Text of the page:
Alan Grayson on Environment
Proponent's argument to vote Yes:Rep. OBEY (D, WI-7): The cash for clunkers program has proven even more wildly popular than its strongest supporters had predicted. Just last month, Congress passed the program, which provided up to $4,500 if you trade in your old gas guzzler for a new car that gets better mileage. That was done in the hopes of spurring some new car sales and encouraging people to be a little more environmentally friendly. We provided $1 billion in the supplemental to get it going, enough for about 250,000 sales--which was just about exhausted in one week. This bill transfers $2 billion from the Department of Energy's Innovative Technology Loan Guarantee program, which doesn't expect to award funding until late next year.
Opponent's argument to vote No:Rep. LEWIS (R, CA-41): In the majority's haste to slam legislation with no time for consideration or amendments, we are now seeing the effects of such shortsighted martial law tactics.
Senator Feinstein tried to negotiate some changes to improve the program but was told that it was this way or the highway. Not one hearing on the Cash for Clunkers program, not one hearing on how the first billion dollars has been spent, not one hearing on how much money the program will need to get through the fiscal year.
Many of my colleagues will say, This is a great program, and it is necessary for the revitalization of the car industry. I'm not really going to argue with those goals. However, are we sure this program is working like it's supposed to? I don't think so. This program has only been up and running 1 week. If that is how the government is going to handle billion-dollar programs affecting all Americans, I ask, Whatever will we do if the administration takes control of our health care system?
Proponent's argument to vote Yes:Rep. NICK RAHALL (D, WV-3): Earlier this year, the BLM made a truly shocking announcement. This Federal agency announced future plans to destroy, i.e., slaughter, 30,000 healthy wild horses and burros entrusted to their care by the American people. How in the world can a Federal agency be considering massive slaughter of animals the law says they are supposed to be protecting? The bill before us gives the agency as many options as possible to avoid destroying these animals.
Opponent's argument to vote No:Rep. DOC HASTINGS (R, WA-4): Across our Nation, Americans are struggling to pay their bills; 9.5% of Americans are out of work. With this backdrop, what is the response of this Democrat Congress to record unemployment and skyrocketing deficits? Their response is to create a $700 million welfare program for wild horses and burros. If the American people want an illustration of just how out of touch this Congress has become on spending, they need to look no further. In the last Congress, the House passed legislation to ban the commercial slaughter of wild horses and burros, that cost taxpayers less than $500,000 a year. Now we're looking at a bill that, again, bans slaughter of these animals but then proceeds to spend $700 million to create a new welfare program for wild horses. Republicans are focused on creating the jobs in this country, but this Democrat Congress seems to be more worried about wild burros and wild horses.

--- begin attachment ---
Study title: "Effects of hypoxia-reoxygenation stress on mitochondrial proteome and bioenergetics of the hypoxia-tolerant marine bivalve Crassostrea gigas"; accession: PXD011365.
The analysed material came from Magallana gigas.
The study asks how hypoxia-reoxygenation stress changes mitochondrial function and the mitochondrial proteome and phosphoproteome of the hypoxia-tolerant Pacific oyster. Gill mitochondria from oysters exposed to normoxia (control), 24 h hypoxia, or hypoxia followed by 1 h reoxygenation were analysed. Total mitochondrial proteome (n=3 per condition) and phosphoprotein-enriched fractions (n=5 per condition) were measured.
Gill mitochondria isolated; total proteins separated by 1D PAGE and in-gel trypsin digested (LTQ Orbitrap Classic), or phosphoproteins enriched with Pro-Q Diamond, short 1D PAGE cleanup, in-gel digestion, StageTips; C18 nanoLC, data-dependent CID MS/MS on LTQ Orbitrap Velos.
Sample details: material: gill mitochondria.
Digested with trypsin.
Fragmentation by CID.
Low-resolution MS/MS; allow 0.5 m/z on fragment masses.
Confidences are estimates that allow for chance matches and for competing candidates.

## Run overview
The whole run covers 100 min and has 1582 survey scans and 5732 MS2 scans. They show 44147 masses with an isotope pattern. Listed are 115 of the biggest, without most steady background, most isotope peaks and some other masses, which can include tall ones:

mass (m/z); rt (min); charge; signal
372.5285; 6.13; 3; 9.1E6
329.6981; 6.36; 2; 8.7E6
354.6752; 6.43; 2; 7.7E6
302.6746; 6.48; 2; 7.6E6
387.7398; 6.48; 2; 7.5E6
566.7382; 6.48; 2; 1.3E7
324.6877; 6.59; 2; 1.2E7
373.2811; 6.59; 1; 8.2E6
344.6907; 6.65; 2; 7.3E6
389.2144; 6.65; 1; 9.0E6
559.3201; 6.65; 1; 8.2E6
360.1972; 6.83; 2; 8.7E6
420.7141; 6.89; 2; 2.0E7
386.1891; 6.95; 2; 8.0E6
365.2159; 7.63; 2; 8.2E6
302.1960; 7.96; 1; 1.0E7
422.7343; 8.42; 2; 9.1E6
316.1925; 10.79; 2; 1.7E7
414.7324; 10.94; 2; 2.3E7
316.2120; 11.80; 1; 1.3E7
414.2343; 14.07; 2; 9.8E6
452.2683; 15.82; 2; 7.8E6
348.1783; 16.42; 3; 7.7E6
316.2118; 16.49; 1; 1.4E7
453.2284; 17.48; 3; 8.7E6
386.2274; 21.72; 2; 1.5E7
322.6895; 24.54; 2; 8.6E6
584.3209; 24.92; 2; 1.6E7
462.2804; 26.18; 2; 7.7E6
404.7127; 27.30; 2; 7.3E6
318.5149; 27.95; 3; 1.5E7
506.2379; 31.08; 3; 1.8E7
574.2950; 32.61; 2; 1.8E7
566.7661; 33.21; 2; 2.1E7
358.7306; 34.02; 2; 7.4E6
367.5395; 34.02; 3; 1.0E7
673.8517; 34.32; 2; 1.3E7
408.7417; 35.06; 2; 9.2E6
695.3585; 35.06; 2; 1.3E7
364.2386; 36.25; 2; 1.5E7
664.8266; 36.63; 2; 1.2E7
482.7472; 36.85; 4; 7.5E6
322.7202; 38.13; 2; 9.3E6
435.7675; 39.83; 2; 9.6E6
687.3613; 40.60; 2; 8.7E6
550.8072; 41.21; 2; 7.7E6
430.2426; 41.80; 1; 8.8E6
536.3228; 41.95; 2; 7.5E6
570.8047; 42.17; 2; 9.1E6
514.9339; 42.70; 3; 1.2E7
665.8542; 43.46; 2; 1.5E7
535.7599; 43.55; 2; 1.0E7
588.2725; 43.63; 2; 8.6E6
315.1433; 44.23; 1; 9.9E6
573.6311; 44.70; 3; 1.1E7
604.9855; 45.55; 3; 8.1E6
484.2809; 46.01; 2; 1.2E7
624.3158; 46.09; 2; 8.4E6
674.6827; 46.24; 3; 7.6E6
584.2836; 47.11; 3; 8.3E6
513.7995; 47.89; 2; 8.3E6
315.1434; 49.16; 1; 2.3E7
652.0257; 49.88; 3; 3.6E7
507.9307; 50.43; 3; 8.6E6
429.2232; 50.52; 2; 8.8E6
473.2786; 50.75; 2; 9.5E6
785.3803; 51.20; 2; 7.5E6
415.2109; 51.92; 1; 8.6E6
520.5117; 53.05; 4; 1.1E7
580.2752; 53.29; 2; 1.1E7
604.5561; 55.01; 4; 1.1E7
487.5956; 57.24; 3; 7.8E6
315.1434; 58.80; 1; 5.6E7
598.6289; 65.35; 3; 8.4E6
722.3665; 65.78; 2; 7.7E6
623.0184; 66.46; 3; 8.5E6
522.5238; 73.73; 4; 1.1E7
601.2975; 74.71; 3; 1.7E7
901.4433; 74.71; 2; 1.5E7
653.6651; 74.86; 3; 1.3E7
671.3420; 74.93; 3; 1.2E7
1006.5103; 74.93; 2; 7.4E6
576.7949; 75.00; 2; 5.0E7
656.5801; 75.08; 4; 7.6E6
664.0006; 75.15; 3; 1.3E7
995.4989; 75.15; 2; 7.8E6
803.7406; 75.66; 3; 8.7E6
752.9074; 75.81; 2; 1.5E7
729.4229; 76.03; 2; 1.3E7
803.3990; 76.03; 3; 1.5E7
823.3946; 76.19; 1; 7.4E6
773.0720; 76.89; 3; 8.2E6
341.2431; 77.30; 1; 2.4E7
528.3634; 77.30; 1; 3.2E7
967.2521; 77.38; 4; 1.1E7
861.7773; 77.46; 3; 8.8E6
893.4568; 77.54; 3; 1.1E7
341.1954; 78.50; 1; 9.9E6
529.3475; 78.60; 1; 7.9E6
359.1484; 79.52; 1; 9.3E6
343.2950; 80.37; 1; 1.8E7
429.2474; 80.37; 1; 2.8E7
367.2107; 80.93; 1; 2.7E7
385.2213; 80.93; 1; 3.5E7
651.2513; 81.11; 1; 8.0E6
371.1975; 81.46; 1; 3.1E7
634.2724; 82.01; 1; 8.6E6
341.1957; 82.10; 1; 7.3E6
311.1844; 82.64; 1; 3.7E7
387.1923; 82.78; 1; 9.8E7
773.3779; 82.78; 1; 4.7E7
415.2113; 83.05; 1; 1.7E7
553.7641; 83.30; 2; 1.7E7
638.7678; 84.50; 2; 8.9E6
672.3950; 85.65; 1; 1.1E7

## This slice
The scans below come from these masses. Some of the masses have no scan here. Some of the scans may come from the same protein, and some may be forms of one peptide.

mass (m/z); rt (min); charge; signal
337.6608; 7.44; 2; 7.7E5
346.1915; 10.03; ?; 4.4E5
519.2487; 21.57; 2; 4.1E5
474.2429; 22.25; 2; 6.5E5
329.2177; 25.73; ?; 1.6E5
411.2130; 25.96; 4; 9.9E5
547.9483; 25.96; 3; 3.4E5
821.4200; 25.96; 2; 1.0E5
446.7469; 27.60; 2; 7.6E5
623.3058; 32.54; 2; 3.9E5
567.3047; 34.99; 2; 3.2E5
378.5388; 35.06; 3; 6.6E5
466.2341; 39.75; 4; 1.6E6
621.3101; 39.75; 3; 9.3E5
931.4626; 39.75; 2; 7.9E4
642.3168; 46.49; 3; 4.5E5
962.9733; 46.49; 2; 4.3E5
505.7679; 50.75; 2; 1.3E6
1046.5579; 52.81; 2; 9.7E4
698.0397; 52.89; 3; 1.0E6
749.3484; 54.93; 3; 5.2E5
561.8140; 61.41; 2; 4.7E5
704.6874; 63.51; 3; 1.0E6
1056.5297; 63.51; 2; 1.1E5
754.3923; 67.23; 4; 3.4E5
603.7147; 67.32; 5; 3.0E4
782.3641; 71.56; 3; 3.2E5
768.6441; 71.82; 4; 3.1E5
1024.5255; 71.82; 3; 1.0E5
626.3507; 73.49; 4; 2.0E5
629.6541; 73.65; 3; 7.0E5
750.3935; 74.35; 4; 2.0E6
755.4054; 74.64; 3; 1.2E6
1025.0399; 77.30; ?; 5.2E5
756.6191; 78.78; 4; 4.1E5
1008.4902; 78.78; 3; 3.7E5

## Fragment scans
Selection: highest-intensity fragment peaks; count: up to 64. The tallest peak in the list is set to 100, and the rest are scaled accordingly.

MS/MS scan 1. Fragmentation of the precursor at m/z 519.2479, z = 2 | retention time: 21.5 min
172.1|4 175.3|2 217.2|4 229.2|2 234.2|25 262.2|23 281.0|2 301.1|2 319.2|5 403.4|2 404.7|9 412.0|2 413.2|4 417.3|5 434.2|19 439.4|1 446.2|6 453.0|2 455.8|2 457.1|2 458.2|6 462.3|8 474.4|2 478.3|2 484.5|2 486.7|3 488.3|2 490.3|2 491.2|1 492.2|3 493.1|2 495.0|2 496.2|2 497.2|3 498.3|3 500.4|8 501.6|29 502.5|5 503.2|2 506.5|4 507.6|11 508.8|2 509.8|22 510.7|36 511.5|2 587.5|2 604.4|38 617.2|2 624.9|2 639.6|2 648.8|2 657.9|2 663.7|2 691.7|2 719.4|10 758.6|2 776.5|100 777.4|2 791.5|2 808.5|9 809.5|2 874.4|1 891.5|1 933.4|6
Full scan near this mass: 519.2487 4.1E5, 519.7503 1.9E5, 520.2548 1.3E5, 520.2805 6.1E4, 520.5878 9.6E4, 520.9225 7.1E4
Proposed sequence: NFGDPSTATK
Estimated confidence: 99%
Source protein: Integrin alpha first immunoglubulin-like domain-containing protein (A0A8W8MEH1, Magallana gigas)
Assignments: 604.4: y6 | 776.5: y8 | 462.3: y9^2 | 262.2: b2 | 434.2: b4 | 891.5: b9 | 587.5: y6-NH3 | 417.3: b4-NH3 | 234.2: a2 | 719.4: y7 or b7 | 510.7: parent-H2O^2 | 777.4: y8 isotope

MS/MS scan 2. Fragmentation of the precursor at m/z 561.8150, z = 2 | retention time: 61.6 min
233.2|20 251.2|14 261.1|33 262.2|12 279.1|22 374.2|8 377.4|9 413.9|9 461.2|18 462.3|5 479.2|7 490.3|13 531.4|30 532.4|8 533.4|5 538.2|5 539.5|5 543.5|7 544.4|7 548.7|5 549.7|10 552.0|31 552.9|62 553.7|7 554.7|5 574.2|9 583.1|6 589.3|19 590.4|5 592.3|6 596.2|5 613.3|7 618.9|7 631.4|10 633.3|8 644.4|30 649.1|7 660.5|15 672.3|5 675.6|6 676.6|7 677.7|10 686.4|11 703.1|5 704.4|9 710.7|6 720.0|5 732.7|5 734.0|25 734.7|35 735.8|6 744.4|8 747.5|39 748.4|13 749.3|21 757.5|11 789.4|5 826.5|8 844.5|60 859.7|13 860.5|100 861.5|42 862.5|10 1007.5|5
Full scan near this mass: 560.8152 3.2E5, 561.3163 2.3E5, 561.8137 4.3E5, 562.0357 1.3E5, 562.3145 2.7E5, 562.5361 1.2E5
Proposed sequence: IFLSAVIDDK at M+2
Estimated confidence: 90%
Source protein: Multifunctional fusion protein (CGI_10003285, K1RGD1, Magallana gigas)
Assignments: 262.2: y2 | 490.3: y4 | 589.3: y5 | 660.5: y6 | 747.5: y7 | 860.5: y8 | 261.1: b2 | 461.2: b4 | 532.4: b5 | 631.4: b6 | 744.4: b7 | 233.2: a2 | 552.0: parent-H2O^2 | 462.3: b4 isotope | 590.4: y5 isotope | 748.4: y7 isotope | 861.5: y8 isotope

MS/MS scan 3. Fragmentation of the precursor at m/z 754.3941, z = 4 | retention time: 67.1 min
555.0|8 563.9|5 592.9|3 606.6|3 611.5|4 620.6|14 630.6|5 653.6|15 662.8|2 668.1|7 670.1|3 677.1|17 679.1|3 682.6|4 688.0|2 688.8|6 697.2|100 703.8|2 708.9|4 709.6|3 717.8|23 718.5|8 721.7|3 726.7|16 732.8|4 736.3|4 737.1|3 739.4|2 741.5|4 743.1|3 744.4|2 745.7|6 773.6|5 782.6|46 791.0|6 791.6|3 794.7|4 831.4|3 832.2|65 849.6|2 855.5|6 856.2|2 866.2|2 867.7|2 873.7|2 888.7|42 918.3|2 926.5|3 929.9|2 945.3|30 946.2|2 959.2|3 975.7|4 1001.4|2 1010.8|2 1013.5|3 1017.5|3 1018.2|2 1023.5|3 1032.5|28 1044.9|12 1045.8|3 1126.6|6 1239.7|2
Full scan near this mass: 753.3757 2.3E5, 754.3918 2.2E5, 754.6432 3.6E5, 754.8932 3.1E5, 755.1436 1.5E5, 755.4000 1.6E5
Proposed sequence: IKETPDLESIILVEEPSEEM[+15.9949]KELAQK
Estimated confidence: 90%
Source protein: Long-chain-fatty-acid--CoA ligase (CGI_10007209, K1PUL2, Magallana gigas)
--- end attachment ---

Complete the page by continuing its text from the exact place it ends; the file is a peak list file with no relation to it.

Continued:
The League of Conservation Voters (LCV) is a national non-profit organization that works to turn environmental values into national priorities.
Congressional Summary:This Act may be cited as the 'Bringing Reductions to Energy's Airborne Toxic Health Effects Act' or the BREATHE Act.
Proponent's argument for bill: (StopTheFrackAttack.org, July 2012 BREATHE Act Fact Sheet):
The BREATHE Act would close two exemptions in the Clean Air Act (CAA) that threaten the health of communities wrestling with oil and gas production in their backyard. The CAA established limits for major pollution sources; smaller sources of pollutants that are controlled by a single operator, located close to each other, are "aggregated" and considered as one source of emissions. Unfortunately, the CAA exempts oil and gas wells from aggregation. The BREATHE Act would apply the CAA to oil & gas production.
A 1993 EPA Report to Congress on Hydrogen Sulfide Air Emissions Associated with the Extraction of Oil and Natural Gas clear
Discussion of pro/con (Huffington Post 4/25/2013):
Polls show that the overwhelming majority of Americans--over 90%--supports mandatory labeling of foods with GE ingredients. 64 other countries already require such labels. However, strong opposition from the agriculture and biotech industries has scuttled proposals for GMO (Genetically-Modified Organisms) labeling laws in the past. The most recent and high-profile of these failed attempts at a GMO labeling requirement was California's Proposition 37, which was narrowly defeated after opponents spent $50 million lobbying against it. "Unfortunately, advocates of mandatory GMO labeling are working an agenda to vilify biotechnology and scare consumers away from safe and healthful food products," a Biotechnology Industry Organization spokeswoman wrote.
Argument in opposition (Food Democracy Now 5/26/2012):
Exactly 20 years ago today, the first Bush administration declared genetically engineered foods to be "substantially equivalent" to foods that farmers had traditionally bred for thousands of years. With this single policy, the US government radically altered the food supply, introducing novel genes into our food that had never before been consumed by humans. Corporate executives at Monsanto colluded with elected officials to make sure that their new "products" were placed onto the market as quickly as possible. Two decades later, Americans are still denied the basic right to know what's in their food because of this infamous policy.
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